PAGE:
A tough prison system is more of a deterrent than execution.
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In a perfect world, the judicial system would be able to execute the certifiably evil in our society without the possibility of error, causing an innocent individual's death. But, we don't live in a perfect world and mistakes are made. Also, the prevailing perception that the death penalty provides little deterrent to would-be murderers has brought me to the opinion that other options, other than execution, need to be examined. The problem with this, as I see it, is to avoid the constitutionally prohibited 'cruel and unusual punishment'.
To avoid the 'cruel and unusual punishment', our society has determined that the purpose of a prison sentence is incarceration, not (deserving) punishment. I submit that this makes time in the custody of the state an ineffective deterrent. Many inmates thrive in this atmosphere, maniacally preying on the weaker prisoners. An emphasis on punishment, structured to make those who have chosen to harm their fellow man dread waking in the morning, knowing no enjoyment will be possible, would be very effective. This degraded quality of life is what the moral populous of America believes the anti-social deserve.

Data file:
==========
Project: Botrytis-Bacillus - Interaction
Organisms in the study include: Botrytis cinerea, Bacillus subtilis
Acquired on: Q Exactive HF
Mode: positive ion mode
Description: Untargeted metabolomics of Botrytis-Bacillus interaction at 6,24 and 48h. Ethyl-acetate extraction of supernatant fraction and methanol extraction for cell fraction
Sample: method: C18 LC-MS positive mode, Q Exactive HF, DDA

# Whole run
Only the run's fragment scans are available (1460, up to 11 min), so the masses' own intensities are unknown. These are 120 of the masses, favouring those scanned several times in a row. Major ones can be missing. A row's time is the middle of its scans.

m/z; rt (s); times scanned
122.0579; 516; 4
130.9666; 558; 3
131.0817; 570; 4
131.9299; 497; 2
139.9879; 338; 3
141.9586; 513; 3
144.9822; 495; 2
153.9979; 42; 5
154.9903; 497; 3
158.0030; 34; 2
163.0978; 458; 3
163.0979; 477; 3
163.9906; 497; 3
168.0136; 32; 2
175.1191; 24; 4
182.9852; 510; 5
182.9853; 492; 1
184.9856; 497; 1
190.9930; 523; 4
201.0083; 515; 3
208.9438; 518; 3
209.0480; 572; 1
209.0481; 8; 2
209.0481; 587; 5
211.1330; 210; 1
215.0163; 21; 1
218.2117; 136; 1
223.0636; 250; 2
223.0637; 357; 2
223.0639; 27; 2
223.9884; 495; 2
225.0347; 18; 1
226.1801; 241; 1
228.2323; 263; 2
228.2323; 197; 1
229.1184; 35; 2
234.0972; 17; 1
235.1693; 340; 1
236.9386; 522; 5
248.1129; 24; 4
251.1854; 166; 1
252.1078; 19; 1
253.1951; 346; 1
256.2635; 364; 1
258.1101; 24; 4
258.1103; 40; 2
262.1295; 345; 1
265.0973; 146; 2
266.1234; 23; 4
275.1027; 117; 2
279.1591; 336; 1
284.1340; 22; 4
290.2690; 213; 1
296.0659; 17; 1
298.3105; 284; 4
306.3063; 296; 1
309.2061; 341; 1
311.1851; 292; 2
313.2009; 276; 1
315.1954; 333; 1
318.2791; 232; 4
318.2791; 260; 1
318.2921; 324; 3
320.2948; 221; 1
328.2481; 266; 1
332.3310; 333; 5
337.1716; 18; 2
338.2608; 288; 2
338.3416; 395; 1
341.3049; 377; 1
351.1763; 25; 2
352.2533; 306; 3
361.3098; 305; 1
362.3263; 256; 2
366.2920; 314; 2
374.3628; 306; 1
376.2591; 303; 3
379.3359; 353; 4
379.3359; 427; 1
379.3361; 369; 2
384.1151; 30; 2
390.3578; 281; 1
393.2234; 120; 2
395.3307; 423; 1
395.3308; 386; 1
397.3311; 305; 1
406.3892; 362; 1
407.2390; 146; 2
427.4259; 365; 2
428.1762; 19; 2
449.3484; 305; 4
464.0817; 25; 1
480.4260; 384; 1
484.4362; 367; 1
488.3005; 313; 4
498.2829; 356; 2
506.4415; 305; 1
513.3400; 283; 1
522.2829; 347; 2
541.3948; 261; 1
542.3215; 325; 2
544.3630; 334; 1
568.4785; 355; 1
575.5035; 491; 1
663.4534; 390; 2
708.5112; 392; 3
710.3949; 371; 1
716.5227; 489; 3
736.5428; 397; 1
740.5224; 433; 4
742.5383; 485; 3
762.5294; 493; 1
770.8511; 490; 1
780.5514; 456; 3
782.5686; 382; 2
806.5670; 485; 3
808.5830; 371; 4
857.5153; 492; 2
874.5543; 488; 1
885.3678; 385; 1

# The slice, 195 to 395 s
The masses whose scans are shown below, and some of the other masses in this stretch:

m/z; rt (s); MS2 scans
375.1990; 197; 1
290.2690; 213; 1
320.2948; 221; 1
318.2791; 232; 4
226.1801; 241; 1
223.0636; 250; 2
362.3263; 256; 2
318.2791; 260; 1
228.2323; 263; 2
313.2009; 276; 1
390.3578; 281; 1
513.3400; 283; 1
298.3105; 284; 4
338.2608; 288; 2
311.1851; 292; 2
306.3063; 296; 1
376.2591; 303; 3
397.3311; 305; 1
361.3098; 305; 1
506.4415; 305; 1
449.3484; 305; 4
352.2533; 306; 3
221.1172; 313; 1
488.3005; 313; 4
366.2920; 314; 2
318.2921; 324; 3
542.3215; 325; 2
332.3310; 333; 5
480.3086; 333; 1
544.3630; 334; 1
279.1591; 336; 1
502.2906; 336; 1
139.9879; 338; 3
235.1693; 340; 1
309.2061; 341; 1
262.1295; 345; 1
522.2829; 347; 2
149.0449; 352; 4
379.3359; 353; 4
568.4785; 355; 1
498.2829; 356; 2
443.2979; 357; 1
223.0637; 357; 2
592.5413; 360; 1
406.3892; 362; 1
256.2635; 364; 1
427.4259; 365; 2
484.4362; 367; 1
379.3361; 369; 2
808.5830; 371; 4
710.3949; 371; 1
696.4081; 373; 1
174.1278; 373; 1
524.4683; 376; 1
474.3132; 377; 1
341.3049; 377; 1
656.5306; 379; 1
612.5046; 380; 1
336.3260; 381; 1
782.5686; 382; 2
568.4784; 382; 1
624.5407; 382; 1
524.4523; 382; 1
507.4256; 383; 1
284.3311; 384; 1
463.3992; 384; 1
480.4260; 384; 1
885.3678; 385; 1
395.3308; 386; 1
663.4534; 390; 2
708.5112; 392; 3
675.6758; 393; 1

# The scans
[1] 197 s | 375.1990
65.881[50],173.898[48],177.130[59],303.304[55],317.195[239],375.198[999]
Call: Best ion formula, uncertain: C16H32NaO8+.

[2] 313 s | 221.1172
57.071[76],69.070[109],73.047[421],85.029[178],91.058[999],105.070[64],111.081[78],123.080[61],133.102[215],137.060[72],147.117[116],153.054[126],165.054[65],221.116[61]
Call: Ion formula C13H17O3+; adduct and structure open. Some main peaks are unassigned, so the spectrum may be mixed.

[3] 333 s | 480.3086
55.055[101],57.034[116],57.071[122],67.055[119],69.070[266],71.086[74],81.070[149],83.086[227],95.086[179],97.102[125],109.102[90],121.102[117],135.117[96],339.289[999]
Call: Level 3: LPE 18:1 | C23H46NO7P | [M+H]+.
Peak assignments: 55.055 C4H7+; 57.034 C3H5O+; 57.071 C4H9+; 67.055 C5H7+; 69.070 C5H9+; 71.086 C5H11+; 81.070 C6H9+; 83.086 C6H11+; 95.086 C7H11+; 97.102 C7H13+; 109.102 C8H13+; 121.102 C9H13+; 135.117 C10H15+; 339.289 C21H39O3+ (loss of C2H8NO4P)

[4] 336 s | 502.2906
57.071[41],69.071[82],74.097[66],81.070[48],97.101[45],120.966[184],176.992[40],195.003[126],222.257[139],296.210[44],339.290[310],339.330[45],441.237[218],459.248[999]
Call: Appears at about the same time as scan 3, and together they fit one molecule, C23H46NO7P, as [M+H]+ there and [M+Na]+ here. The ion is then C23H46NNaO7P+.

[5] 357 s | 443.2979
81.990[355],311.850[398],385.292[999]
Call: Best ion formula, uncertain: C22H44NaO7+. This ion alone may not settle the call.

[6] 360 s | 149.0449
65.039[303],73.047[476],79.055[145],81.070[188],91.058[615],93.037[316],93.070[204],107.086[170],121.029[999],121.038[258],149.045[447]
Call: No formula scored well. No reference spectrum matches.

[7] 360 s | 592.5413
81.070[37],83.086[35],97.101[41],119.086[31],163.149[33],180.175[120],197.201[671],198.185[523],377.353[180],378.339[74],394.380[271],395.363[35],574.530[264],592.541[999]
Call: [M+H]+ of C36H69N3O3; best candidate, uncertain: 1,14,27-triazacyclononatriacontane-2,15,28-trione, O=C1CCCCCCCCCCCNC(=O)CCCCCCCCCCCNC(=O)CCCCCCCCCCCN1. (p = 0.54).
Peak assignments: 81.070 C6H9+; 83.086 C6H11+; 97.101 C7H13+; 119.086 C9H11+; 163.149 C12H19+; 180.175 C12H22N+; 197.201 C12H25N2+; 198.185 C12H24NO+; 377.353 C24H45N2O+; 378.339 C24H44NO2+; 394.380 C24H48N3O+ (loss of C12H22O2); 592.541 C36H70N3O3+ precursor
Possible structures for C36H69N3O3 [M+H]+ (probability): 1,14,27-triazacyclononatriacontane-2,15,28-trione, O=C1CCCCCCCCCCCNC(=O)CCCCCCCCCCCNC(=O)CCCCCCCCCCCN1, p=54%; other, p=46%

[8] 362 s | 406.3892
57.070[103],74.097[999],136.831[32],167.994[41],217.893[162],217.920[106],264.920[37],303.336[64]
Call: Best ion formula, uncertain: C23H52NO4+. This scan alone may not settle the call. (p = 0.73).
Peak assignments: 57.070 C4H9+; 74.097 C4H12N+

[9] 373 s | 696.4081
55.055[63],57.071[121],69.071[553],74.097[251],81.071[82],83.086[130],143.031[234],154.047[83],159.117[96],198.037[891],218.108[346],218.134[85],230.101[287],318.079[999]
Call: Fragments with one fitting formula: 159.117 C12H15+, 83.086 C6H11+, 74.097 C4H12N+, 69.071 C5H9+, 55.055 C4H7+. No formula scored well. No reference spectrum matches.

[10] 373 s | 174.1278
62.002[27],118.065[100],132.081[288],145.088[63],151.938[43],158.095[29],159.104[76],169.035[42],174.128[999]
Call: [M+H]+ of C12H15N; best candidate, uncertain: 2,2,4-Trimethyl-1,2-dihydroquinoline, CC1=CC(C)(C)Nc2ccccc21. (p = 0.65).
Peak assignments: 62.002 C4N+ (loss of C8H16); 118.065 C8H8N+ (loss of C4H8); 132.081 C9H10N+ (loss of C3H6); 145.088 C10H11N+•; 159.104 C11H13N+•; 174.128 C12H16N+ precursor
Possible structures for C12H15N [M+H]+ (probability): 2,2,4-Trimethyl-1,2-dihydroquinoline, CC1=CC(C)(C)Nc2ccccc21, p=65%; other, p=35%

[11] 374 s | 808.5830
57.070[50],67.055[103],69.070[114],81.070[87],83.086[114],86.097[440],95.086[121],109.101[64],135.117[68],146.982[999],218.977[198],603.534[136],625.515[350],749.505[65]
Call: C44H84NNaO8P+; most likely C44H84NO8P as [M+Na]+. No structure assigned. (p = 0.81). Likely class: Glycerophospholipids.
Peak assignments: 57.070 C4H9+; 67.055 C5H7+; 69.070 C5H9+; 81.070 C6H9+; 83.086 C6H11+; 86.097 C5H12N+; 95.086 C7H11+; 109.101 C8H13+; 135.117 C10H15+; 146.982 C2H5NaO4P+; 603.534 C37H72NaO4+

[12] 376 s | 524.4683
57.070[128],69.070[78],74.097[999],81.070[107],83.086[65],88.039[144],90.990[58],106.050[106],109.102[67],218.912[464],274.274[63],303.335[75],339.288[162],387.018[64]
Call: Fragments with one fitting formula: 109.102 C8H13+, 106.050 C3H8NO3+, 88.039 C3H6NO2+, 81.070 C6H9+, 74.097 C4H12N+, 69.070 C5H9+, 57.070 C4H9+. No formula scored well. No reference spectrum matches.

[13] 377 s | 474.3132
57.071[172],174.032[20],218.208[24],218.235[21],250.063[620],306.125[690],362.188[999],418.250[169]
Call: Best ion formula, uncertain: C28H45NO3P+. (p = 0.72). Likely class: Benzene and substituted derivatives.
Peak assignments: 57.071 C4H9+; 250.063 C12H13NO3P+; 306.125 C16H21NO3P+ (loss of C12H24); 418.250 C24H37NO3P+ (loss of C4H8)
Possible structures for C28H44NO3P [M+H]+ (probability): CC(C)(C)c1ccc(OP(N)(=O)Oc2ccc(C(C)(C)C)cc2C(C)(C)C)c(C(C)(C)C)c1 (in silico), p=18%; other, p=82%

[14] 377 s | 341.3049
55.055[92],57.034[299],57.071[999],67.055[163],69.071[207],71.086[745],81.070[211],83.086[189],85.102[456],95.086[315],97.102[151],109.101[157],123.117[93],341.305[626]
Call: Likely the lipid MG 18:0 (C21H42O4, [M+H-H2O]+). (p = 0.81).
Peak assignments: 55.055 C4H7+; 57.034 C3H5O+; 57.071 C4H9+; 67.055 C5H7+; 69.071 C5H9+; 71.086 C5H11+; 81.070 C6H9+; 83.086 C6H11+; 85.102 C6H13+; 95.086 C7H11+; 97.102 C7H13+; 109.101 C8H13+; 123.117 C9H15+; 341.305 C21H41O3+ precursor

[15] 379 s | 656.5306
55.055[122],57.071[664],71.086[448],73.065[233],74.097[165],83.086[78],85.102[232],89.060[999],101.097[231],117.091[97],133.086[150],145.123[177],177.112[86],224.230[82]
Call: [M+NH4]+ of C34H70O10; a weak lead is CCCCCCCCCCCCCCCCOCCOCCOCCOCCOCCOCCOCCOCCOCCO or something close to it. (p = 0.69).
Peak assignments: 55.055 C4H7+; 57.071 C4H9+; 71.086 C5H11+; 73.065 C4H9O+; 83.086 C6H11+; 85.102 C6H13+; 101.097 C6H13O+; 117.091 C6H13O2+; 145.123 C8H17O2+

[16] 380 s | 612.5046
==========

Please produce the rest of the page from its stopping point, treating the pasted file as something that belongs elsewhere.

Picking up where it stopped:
I don't pretend to have the answer to how we can amend the 'correctional' system to make prison a destination to be avoided at all costs. But we have social scientists, corrections officials and other experts who, if charged with the task, could find improvements and refinements to the current structure. If effective avenues of deterrence are created, media outlets can 'educate' those prone to malignant activity of the ultimate (thoroughly unpleasant) result of their action. Today's media, with its' 24 hour cable news networks, social and journalistic internet sites, and over-the-air TV allow the law enforcement agencies the ability to communicate to the entire American population a list of deterrents to criminal activity that, through their severity, could be more effective in saving lives than the death penalty ever accomplished.
Joseph P. Kaufman